Ask anyone who knows me, and they’ll tell you — often with a shudder — that I’m a Type A personality. My wife tells me I’m an extremist, all or nothing. I am wired to compete and win. I can’t climb just any mountain, I have to summit the highest peaks, all of them. Army combat training taught me to kill with my hands, and my kids say when I’m overly focused on a project, I look ticked off at the world (I’m not really, and I’m working on smiling more). But volunteering became my counterbalance. Interacting with the sick, feeble, and dying helped shave the edge off my hardcore design.

What keeps you balanced? When you see a bed of roses, do you stop to enjoy their scent? Or does just the thought of pausing to take in the “life” happening around you ruffle your nerves?

I miss bingo. I miss weekly interactions with patients. The memories still stick with me. The emotions still live vividly. And I’m ready to jump back in and refresh the experience.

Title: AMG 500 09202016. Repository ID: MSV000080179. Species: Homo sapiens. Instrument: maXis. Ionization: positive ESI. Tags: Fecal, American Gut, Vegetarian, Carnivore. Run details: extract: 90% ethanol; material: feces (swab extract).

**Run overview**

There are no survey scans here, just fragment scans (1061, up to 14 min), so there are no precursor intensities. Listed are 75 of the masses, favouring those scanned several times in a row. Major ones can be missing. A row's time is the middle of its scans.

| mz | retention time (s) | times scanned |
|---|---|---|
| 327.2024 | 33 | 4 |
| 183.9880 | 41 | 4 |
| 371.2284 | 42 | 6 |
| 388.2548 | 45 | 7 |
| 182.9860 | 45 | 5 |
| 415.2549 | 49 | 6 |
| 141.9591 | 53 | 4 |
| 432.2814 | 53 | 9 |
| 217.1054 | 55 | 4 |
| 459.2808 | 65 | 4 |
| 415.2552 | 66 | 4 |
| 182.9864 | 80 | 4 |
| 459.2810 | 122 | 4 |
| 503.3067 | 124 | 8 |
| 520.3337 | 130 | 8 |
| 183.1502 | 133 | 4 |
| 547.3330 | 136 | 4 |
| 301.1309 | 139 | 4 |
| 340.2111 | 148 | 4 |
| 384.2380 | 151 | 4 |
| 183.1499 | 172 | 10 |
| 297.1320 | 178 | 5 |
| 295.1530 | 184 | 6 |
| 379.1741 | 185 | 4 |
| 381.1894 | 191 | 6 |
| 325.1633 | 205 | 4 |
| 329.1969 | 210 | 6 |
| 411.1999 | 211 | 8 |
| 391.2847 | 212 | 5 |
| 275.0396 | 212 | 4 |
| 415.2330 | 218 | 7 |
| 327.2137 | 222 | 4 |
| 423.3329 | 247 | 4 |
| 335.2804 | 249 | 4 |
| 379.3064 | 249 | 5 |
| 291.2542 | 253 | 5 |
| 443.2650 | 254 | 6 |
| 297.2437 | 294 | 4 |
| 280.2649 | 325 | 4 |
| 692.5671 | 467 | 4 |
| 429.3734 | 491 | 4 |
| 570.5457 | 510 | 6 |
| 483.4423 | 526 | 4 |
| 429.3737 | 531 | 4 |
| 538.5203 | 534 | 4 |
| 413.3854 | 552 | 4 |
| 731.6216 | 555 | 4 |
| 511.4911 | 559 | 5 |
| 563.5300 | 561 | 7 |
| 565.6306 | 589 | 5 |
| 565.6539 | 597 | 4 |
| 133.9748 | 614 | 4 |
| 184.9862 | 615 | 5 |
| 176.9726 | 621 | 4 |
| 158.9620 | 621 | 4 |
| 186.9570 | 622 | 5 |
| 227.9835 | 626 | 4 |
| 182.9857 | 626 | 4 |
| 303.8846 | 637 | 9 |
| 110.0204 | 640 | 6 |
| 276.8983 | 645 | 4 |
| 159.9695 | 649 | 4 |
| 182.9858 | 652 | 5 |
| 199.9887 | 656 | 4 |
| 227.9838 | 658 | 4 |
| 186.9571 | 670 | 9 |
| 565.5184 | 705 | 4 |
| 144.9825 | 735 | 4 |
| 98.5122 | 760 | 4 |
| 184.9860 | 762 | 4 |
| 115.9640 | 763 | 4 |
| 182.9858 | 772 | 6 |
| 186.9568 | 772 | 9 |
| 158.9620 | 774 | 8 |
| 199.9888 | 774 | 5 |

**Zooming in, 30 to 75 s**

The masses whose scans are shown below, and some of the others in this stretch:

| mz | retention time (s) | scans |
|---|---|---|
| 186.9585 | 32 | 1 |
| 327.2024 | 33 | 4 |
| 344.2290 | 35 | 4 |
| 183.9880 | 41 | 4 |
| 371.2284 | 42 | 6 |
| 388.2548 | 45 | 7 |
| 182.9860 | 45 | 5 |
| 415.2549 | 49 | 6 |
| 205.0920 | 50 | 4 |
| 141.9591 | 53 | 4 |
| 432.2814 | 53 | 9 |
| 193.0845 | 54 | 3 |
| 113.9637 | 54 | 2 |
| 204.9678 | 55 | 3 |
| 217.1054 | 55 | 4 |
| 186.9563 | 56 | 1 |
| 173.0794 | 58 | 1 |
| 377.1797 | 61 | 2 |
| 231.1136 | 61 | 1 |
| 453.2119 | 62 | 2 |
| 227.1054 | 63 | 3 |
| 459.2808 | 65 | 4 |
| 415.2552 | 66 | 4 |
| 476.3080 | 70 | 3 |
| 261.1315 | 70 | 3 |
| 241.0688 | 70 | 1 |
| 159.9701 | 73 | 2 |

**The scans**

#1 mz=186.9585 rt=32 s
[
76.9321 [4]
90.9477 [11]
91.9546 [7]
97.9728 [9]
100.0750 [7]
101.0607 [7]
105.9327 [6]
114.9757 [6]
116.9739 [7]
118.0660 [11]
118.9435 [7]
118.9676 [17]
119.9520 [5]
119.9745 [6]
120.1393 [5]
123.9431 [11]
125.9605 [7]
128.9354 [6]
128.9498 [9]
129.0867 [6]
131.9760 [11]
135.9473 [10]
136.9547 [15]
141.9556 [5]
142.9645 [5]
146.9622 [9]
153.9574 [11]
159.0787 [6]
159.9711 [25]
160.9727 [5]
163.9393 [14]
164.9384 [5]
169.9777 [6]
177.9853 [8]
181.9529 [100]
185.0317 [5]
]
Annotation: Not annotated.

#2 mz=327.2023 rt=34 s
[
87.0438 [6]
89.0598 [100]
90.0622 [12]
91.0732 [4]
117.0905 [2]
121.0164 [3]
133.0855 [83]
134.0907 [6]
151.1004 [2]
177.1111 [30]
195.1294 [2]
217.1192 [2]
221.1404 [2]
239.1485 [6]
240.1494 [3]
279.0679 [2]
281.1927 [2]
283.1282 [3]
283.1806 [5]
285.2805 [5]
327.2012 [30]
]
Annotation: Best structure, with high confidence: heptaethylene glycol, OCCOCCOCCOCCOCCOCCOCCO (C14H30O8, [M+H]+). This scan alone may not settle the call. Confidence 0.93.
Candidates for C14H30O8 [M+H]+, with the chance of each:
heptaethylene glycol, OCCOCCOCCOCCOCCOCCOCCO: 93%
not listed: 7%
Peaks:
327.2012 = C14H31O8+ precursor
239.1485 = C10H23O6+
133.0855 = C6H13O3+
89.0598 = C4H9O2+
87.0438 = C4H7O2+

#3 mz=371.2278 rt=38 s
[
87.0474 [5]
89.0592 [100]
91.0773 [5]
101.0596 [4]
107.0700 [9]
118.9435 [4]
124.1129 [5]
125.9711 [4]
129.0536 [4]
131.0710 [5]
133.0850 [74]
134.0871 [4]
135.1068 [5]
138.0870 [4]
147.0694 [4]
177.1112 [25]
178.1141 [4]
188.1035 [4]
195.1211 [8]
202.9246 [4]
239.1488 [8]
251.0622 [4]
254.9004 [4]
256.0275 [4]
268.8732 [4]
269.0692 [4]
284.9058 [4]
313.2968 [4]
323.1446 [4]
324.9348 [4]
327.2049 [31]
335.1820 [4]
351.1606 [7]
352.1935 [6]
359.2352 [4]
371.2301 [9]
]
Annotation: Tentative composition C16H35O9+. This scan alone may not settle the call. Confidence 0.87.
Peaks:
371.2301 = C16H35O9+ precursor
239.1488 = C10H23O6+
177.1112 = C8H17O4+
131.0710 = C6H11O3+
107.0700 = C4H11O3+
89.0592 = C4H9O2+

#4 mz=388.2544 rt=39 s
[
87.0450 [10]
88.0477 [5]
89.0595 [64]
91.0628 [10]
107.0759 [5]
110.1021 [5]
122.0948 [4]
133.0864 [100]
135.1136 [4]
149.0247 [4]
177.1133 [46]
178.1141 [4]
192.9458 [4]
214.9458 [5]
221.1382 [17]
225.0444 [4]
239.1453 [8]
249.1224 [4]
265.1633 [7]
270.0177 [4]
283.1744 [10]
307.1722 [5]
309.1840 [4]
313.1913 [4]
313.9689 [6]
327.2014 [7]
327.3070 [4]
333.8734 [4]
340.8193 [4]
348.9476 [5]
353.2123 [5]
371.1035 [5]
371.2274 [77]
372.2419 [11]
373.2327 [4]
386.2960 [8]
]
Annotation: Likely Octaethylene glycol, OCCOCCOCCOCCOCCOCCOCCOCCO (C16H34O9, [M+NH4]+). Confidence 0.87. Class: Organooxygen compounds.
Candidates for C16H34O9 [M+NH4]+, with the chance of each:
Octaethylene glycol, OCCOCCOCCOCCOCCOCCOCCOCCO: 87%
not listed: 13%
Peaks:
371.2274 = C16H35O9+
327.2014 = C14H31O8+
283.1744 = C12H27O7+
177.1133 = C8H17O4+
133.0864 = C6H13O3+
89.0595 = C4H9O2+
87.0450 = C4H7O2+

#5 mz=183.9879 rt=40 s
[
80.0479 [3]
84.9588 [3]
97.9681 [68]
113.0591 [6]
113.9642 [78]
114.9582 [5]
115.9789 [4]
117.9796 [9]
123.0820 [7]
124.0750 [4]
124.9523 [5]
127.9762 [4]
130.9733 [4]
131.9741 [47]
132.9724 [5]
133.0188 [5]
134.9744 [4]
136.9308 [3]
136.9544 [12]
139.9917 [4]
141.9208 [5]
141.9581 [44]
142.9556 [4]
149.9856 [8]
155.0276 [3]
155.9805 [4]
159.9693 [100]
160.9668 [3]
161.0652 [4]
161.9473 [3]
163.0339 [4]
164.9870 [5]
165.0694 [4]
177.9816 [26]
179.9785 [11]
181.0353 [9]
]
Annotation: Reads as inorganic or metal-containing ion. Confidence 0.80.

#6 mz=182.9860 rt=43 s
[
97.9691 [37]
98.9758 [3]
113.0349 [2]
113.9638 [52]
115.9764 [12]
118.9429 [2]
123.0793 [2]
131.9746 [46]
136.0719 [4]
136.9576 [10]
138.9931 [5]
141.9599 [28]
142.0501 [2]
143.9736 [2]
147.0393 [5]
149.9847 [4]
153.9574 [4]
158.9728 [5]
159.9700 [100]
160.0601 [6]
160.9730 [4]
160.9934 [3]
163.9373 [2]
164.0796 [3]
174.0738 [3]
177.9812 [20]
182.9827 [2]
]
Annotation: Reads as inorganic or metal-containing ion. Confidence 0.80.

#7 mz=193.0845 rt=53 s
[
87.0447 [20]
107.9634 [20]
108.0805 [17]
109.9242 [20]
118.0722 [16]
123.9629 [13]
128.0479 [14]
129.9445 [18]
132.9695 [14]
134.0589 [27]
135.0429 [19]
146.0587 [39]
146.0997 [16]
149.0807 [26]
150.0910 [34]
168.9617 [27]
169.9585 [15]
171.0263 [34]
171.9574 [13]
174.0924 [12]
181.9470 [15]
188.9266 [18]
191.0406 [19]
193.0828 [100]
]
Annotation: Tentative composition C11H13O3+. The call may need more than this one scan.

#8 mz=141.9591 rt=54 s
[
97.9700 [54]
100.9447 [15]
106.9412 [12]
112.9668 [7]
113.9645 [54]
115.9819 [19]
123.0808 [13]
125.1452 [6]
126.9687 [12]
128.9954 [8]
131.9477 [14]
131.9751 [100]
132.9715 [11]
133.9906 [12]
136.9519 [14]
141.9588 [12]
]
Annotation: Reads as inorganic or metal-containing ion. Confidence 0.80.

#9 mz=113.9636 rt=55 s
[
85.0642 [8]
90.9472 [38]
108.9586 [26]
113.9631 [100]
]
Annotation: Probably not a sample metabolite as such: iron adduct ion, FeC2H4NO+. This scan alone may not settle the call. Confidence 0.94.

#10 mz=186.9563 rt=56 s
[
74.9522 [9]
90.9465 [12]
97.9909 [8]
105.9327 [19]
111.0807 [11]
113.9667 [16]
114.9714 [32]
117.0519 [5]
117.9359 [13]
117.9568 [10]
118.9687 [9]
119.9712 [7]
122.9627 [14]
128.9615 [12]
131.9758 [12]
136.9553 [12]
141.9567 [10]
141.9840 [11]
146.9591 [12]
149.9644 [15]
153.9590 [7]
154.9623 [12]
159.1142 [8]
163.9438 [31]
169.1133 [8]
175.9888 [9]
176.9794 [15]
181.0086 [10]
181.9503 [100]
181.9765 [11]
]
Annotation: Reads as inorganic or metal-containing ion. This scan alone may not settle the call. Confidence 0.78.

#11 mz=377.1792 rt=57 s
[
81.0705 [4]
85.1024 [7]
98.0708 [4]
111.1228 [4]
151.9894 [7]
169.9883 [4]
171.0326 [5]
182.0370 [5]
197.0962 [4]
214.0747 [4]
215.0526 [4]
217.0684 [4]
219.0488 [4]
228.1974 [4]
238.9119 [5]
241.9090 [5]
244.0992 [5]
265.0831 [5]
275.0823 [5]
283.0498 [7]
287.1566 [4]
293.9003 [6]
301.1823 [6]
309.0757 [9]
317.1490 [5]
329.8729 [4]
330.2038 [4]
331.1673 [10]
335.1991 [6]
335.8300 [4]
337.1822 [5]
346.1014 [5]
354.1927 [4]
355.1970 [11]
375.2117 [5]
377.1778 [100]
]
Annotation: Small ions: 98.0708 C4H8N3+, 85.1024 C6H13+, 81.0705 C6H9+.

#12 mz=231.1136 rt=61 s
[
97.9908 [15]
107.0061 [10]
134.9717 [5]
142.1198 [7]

Grilled cheese, anyone?

Ed Marx is a CIO currently working for a large integrated health system. Ed encourages your interaction through this blog. Add a comment by clicking the link at the bottom of this post. You can also connect with him directly through his profile pages on social networking sites LinkedIn and Facebook and you can follow him via Twitter — user name marxists.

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16 Responses to “CIO Unplugged 11/13/13”

  1. 1
    Mike Helinsky Says:

    Another great article Ed!

  2. 2
    Don Lyons Says:

    Refreshing…

  3. 3
    Joanna Wyganowska Says:

    Thank you Ed for reminding us about how little things can make a huge difference in someone’s life and how we need to be a compassionate listeners.

  4. 4
    Rob Thomas Says: